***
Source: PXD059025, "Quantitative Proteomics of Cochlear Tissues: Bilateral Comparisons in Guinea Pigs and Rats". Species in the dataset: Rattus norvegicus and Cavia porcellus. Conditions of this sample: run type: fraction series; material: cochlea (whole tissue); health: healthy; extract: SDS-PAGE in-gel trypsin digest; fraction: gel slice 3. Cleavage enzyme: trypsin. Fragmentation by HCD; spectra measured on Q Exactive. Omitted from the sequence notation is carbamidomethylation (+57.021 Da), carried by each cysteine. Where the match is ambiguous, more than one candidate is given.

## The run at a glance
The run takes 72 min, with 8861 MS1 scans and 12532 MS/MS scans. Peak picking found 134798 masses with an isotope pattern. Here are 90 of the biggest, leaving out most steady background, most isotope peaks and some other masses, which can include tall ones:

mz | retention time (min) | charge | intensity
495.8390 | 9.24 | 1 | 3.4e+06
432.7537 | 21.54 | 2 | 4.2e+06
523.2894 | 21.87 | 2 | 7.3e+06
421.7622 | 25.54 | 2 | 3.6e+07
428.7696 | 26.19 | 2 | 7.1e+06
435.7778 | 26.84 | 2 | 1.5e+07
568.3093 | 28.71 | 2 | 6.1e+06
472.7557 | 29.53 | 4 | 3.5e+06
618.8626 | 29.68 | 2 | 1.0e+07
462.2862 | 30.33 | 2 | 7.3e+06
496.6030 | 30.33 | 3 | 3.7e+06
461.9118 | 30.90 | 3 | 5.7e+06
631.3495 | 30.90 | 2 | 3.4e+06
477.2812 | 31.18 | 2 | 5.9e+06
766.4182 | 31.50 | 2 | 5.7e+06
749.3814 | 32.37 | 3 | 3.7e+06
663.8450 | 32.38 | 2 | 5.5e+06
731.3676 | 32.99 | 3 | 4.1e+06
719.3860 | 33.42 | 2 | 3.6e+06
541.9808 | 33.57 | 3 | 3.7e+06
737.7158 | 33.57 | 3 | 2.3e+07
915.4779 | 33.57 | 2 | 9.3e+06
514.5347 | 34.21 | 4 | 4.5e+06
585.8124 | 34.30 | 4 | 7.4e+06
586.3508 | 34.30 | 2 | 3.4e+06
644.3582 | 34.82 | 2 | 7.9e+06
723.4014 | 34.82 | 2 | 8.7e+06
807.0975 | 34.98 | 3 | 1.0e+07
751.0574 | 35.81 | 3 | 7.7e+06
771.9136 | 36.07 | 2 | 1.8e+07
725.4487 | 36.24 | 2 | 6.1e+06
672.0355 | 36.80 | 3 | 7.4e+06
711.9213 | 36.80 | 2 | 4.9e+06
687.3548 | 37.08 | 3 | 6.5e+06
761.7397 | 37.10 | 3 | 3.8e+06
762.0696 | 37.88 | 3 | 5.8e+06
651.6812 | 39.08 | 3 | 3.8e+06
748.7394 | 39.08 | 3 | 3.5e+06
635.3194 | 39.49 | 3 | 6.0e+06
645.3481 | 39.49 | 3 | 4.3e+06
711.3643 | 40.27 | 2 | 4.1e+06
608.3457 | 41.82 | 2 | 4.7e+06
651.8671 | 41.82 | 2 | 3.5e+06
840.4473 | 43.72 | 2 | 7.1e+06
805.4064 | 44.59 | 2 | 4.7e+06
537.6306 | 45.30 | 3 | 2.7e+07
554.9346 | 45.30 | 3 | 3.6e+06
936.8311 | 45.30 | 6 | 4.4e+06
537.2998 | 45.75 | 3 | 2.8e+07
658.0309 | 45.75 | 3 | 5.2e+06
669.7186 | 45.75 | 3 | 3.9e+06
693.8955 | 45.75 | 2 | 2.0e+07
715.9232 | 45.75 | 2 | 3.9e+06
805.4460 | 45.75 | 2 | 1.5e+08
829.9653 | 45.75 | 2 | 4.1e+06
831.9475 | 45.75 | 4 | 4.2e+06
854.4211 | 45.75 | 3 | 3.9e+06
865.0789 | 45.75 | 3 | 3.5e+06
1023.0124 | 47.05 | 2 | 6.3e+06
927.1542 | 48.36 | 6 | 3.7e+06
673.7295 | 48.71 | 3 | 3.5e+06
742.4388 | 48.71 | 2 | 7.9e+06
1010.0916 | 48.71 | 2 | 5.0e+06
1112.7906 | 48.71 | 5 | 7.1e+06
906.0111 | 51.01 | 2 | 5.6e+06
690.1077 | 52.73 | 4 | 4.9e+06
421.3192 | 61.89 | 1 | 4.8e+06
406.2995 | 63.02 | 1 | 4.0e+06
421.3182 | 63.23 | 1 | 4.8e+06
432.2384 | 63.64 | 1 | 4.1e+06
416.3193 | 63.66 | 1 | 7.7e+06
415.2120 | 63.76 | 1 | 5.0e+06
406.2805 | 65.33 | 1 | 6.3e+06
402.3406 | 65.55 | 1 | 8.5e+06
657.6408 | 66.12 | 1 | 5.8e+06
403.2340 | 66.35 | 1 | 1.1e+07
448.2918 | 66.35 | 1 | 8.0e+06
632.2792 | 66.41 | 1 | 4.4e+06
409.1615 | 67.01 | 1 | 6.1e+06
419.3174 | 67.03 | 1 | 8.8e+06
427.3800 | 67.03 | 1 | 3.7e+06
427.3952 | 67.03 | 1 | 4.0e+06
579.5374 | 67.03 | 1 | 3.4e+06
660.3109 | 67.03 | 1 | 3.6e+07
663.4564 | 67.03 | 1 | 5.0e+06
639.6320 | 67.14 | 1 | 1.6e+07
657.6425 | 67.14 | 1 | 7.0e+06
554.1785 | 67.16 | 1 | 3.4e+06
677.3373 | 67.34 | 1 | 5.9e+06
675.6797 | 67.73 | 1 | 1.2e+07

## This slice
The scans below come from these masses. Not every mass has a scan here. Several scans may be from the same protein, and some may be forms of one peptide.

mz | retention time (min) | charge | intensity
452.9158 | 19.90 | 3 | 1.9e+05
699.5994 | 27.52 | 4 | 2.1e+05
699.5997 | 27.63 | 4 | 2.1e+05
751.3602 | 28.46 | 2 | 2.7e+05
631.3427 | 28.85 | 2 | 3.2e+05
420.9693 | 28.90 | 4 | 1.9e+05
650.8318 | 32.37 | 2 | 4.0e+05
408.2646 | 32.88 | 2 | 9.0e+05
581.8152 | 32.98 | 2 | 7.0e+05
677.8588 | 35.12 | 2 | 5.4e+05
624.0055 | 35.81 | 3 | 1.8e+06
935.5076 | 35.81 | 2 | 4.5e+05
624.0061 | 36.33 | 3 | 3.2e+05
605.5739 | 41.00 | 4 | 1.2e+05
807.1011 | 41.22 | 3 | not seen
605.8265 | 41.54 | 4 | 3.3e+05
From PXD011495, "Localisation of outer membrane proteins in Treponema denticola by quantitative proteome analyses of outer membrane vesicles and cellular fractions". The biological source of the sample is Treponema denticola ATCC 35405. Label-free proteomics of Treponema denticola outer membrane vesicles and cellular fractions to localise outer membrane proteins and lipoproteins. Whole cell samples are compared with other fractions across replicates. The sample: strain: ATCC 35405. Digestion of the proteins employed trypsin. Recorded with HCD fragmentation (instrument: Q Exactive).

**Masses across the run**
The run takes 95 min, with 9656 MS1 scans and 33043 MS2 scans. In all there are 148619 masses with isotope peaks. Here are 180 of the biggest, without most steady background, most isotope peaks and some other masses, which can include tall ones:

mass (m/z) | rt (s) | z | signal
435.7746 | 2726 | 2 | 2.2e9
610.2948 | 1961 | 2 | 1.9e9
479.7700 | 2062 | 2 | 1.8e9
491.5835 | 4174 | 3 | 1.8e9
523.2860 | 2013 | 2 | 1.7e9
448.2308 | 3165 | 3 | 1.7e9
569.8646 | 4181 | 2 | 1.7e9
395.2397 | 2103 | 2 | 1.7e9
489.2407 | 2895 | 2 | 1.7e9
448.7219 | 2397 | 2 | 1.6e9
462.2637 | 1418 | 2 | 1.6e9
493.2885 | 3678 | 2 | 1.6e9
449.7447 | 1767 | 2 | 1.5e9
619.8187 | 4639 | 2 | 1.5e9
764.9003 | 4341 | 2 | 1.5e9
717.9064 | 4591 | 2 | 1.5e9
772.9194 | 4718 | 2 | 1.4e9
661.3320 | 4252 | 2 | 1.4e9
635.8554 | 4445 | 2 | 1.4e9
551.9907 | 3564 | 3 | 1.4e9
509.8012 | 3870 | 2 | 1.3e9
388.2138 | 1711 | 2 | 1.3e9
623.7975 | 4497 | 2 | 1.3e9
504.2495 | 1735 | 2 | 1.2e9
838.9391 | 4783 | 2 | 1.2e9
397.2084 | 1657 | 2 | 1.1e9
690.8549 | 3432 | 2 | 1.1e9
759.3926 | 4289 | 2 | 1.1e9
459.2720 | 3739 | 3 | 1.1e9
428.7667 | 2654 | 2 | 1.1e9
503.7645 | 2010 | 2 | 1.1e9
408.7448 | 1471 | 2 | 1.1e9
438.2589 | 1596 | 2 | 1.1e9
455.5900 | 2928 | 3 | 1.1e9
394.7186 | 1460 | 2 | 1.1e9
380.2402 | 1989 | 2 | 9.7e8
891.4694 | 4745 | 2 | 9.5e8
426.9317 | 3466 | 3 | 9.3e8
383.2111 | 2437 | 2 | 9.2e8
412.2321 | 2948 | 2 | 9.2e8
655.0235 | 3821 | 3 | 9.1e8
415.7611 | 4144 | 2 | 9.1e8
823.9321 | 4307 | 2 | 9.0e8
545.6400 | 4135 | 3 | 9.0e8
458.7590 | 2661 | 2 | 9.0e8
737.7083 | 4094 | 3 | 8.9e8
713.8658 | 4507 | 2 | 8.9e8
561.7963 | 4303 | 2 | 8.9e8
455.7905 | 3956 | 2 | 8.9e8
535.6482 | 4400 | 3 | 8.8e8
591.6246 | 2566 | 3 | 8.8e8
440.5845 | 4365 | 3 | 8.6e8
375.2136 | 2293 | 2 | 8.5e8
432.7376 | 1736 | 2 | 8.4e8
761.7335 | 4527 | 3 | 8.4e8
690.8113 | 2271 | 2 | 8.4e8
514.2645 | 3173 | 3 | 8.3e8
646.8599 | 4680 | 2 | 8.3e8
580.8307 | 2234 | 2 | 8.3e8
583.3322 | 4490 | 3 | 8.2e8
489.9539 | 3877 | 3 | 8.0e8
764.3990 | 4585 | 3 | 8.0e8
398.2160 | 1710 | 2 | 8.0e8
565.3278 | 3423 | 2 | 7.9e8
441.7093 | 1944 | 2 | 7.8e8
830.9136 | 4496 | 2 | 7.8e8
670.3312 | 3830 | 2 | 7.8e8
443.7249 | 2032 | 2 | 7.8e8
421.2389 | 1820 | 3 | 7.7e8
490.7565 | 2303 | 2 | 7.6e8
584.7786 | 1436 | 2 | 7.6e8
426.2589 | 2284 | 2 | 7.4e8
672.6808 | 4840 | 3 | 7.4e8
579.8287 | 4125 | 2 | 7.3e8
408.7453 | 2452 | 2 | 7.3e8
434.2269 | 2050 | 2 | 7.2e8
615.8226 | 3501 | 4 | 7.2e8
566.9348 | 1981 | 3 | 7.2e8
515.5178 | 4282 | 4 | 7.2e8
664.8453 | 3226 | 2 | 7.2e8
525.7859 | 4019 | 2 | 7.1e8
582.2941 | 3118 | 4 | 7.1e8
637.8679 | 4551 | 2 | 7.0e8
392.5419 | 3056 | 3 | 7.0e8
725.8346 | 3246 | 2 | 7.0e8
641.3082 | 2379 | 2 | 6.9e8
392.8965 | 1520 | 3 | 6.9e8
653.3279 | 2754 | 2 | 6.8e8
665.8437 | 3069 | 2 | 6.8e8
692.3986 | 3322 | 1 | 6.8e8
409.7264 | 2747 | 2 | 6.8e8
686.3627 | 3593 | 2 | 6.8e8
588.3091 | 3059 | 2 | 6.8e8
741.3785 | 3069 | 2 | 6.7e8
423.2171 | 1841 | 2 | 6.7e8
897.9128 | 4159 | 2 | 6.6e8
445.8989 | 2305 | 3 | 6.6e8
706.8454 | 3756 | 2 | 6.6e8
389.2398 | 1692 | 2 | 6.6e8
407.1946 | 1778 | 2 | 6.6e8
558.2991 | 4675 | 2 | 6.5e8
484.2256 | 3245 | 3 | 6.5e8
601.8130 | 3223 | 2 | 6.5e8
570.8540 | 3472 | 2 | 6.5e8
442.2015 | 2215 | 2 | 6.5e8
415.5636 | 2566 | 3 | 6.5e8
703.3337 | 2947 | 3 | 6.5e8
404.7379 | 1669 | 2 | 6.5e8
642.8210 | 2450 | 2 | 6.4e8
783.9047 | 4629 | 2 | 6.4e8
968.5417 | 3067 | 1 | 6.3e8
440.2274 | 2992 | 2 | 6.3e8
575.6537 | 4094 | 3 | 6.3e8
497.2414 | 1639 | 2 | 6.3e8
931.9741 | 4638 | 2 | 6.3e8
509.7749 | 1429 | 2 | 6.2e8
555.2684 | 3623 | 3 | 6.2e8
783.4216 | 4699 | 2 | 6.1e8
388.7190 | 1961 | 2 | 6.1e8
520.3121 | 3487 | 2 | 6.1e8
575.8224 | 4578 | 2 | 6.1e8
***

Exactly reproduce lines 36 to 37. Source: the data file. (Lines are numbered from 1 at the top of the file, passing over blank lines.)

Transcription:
672.0355 | 36.80 | 3 | 7.4e+06
711.9213 | 36.80 | 2 | 4.9e+06